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Stochastic inflation and the equity premium


  • Labadie, Pamela


The effects of stochastic inflation on equity prices and the equity premium are studied in a pure-endowment asset-pricing model with a cash-in-advance constraint. Stochastic inflation affects the equity premium through two channels: the assessment of an inflation tax and the presence of an inflation premium. Real and monetary versions of the model are simulated and the comparative dynamic results corroborate the conclusion that inflation has quantitatively important effects. ; The other important result is that the equity premium in the real version of a model—a continuous state-space generalization of Mehra and Prescott (1985)—and the monetary model is very sensitive to the conditional variance of endowment growth. When the standard deviation of endowment growth is increased from 3.49 percent (the estimated value) to 5.59 percent, the real model can generate an equity premium of 2.8 percent in the range of the risk aversion parameters considered by Mehra and Prescott. The monetary model displays similar sensitivity and can generate an equity premium of 5.81 percent.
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Suggested Citation

  • Labadie, Pamela, 1989. "Stochastic inflation and the equity premium," Journal of Monetary Economics, Elsevier, vol. 24(2), pages 277-298, September.
  • Handle: RePEc:eee:moneco:v:24:y:1989:i:2:p:277-298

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    References listed on IDEAS

    1. Mehra, Rajnish & Prescott, Edward C., 1985. "The equity premium: A puzzle," Journal of Monetary Economics, Elsevier, vol. 15(2), pages 145-161, March.
    2. Mankiw, N Gregory & Shapiro, Matthew D, 1986. "Risk and Return: Consumption Beta versus Market Beta," The Review of Economics and Statistics, MIT Press, vol. 68(3), pages 452-459, August.
    3. Grossman, Sanford J & Laroque, Guy, 1990. "Asset Pricing and Optimal Portfolio Choice in the Presence of Illiquid Durable Consumption Goods," Econometrica, Econometric Society, vol. 58(1), pages 25-51, January.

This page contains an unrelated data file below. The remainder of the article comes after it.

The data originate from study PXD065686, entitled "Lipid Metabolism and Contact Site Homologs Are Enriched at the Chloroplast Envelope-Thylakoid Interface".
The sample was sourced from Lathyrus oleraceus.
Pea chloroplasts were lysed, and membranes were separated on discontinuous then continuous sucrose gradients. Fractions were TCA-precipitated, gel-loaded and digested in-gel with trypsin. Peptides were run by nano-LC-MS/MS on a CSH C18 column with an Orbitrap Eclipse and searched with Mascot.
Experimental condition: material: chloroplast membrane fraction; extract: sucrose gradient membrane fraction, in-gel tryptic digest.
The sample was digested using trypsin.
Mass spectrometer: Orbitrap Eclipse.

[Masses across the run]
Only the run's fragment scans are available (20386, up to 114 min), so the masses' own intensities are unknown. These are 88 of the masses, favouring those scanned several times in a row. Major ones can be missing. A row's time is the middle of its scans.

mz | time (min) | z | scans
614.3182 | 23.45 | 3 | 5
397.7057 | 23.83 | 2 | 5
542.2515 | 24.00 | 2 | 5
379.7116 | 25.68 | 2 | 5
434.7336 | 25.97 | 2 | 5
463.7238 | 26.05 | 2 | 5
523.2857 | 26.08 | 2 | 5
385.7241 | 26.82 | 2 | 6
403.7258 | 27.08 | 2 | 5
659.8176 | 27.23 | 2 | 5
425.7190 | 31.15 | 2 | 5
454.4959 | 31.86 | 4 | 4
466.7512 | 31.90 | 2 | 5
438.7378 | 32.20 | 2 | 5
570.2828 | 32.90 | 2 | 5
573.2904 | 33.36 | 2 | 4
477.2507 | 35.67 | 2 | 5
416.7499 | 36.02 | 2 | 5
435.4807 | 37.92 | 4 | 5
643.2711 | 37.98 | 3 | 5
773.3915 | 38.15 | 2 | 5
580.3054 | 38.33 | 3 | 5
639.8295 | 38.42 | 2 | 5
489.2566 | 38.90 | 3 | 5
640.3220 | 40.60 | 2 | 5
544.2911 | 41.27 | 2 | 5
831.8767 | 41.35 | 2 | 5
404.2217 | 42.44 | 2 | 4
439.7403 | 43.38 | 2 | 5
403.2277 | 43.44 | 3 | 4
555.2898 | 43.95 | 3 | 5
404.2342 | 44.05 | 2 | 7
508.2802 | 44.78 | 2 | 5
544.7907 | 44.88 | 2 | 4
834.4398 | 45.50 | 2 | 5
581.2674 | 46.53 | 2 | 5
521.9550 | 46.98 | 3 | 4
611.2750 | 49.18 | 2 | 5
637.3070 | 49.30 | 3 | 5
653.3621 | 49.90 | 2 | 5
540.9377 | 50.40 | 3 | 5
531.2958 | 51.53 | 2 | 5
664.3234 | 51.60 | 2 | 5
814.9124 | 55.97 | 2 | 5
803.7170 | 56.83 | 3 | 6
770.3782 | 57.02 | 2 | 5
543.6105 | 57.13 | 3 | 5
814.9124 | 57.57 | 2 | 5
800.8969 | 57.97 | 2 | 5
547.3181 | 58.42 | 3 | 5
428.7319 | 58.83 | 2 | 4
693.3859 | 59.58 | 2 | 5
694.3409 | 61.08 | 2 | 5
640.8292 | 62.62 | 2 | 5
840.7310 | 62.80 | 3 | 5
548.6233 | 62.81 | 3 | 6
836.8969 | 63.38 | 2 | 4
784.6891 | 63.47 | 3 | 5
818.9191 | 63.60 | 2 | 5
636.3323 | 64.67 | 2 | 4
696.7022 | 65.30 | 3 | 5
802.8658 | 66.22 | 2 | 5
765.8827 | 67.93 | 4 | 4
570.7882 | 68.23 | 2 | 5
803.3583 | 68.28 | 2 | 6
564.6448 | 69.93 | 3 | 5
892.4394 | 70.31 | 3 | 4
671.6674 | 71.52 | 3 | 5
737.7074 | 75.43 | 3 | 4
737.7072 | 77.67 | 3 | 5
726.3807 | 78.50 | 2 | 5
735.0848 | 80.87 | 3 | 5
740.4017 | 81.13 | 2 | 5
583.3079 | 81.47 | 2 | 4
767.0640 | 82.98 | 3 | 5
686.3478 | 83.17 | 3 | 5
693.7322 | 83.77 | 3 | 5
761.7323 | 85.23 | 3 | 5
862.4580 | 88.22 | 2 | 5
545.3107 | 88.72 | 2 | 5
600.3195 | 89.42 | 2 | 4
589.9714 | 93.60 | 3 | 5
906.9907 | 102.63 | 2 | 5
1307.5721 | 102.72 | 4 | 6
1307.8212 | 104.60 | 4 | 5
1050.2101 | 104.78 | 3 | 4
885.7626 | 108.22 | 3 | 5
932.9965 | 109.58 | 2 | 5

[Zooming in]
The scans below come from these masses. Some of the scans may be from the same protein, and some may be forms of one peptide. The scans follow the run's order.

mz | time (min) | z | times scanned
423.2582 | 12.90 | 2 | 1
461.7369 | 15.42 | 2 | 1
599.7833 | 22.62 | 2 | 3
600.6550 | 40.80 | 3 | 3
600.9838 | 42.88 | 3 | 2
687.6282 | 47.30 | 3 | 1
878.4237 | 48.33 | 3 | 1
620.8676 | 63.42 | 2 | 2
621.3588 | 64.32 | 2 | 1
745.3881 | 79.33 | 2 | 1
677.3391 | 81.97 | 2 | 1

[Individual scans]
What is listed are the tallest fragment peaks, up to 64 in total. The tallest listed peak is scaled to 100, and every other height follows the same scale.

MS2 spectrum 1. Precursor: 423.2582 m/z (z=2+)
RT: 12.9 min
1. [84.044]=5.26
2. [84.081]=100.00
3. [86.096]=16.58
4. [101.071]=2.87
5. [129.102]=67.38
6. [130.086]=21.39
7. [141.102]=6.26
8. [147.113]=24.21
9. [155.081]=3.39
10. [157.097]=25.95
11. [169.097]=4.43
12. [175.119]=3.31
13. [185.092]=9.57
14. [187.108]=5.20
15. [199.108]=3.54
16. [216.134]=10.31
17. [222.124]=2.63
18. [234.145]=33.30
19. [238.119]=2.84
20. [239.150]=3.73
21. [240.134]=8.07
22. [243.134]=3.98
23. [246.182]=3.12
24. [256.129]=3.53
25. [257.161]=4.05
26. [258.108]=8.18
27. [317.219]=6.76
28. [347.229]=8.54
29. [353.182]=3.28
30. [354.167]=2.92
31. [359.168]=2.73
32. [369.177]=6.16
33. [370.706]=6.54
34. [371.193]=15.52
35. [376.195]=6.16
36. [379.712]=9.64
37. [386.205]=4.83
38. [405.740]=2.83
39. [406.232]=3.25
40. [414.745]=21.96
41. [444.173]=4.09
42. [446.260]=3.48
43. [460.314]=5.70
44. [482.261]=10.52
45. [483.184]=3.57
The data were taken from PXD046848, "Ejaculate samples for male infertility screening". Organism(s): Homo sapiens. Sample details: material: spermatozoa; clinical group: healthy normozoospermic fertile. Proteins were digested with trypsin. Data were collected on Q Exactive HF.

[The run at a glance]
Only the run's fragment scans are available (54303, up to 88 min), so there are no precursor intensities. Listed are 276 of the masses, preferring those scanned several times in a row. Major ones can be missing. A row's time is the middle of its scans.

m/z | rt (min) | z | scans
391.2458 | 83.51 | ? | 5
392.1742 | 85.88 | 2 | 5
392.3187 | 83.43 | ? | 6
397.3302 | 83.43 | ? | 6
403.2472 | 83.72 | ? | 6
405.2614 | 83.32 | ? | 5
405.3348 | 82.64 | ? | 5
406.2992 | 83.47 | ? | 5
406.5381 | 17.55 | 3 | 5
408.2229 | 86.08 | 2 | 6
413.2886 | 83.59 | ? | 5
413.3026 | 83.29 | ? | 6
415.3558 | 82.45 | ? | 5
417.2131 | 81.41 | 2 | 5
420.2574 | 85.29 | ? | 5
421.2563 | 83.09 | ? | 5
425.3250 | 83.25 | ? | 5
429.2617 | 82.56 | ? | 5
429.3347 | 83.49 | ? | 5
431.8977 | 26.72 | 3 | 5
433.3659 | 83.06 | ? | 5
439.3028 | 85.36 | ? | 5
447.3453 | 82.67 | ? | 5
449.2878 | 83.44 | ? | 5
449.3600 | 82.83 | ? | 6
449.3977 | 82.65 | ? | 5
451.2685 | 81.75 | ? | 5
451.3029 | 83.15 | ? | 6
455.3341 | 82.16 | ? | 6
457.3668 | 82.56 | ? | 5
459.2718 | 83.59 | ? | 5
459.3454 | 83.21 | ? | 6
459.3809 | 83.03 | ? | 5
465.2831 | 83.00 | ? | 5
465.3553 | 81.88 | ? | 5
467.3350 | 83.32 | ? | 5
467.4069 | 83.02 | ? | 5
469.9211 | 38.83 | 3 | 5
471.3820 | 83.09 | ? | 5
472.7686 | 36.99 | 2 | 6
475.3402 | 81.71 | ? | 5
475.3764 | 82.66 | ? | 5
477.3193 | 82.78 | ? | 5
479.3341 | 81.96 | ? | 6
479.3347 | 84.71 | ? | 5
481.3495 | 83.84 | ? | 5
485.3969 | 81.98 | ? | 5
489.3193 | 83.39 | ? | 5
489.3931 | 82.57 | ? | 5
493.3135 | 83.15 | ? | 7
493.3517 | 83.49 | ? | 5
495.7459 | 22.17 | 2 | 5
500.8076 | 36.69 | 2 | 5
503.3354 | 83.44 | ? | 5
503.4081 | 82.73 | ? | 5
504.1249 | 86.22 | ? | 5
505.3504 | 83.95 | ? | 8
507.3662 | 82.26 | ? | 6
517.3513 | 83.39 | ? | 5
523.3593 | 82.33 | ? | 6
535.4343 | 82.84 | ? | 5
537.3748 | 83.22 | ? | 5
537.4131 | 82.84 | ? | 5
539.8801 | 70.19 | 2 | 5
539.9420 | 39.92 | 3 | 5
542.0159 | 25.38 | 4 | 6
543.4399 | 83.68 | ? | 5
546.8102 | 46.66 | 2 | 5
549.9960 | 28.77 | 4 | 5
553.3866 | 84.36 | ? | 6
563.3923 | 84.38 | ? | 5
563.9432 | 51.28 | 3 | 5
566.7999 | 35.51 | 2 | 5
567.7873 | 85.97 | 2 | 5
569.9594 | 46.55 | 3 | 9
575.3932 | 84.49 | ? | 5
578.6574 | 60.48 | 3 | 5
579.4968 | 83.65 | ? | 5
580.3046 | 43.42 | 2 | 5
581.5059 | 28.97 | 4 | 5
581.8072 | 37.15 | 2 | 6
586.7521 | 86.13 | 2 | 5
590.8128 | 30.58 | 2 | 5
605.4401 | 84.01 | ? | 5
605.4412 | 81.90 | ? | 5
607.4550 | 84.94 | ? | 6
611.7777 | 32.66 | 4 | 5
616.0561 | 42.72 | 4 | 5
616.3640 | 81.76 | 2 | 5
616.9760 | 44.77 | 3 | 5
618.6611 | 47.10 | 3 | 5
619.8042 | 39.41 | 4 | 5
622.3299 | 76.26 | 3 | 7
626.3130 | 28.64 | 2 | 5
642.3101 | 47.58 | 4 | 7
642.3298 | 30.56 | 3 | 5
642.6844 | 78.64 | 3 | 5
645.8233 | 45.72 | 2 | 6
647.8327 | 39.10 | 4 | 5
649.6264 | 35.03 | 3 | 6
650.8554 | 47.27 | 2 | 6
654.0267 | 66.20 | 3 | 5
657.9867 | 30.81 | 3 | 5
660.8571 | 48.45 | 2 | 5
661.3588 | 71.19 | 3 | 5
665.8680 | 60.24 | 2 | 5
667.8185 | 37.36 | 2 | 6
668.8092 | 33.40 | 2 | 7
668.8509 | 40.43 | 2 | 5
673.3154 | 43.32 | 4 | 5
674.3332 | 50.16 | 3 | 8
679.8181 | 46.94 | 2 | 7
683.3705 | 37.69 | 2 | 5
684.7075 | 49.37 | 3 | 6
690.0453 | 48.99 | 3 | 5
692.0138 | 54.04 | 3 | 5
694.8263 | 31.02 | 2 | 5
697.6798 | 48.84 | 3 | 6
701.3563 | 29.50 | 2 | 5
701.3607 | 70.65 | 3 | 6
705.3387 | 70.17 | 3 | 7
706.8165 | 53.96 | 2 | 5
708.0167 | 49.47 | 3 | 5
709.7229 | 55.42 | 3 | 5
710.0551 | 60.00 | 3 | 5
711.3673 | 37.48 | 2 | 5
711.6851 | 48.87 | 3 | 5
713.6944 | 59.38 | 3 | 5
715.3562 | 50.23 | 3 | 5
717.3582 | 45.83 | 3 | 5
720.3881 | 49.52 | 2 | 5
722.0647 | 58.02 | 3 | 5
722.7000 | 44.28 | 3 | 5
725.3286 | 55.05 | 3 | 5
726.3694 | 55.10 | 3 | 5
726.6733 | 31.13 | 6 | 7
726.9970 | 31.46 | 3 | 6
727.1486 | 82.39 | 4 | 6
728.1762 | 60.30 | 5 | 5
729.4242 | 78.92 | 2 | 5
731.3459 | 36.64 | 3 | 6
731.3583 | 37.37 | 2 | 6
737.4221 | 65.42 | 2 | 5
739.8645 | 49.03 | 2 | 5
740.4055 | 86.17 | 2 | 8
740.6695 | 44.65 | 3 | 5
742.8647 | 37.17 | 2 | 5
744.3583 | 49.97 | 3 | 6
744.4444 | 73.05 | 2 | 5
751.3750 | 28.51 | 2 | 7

4. Kahn, James A., 1990. "Moral hazard, imperfect risk-sharing, and the behavior of asset returns," Journal of Monetary Economics, Elsevier, vol. 26(1), pages 27-44, August.
    5. Kreps, David M & Porteus, Evan L, 1979. "Dynamic Choice Theory and Dynamic Programming," Econometrica, Econometric Society, vol. 47(1), pages 91-100, January.
    6. Kreps, David M. & Porteus, Evan L., 1979. "Temporal von neumann-morgenstern and induced preferences," Journal of Economic Theory, Elsevier, vol. 20(1), pages 81-109, February.
    7. Dreze, Jacques H. & Modigliani, Franco, 1972. "Consumption decisions under uncertainty," Journal of Economic Theory, Elsevier, vol. 5(3), pages 308-335, December.
    8. Larry G. Epstein & Stanley E. Zin, 1987. "Substitution, Risk Aversion and the Temporal Behaviour of Consumption and Asset Returns I: A Theoretical Framework," Working Papers 699, Queen's University, Department of Economics.
    9. Lucas, Robert E, Jr, 1978. "Asset Prices in an Exchange Economy," Econometrica, Econometric Society, vol. 46(6), pages 1429-1445, November.
    10. Farmer, Roger, 1987. "Closed-Form Solutions to Dynamic Stochastic Choice Problems," The Warwick Economics Research Paper Series (TWERPS) 282, University of Warwick, Department of Economics.
    11. Kreps, David M & Porteus, Evan L, 1978. "Temporal Resolution of Uncertainty and Dynamic Choice Theory," Econometrica, Econometric Society, vol. 46(1), pages 185-200, January.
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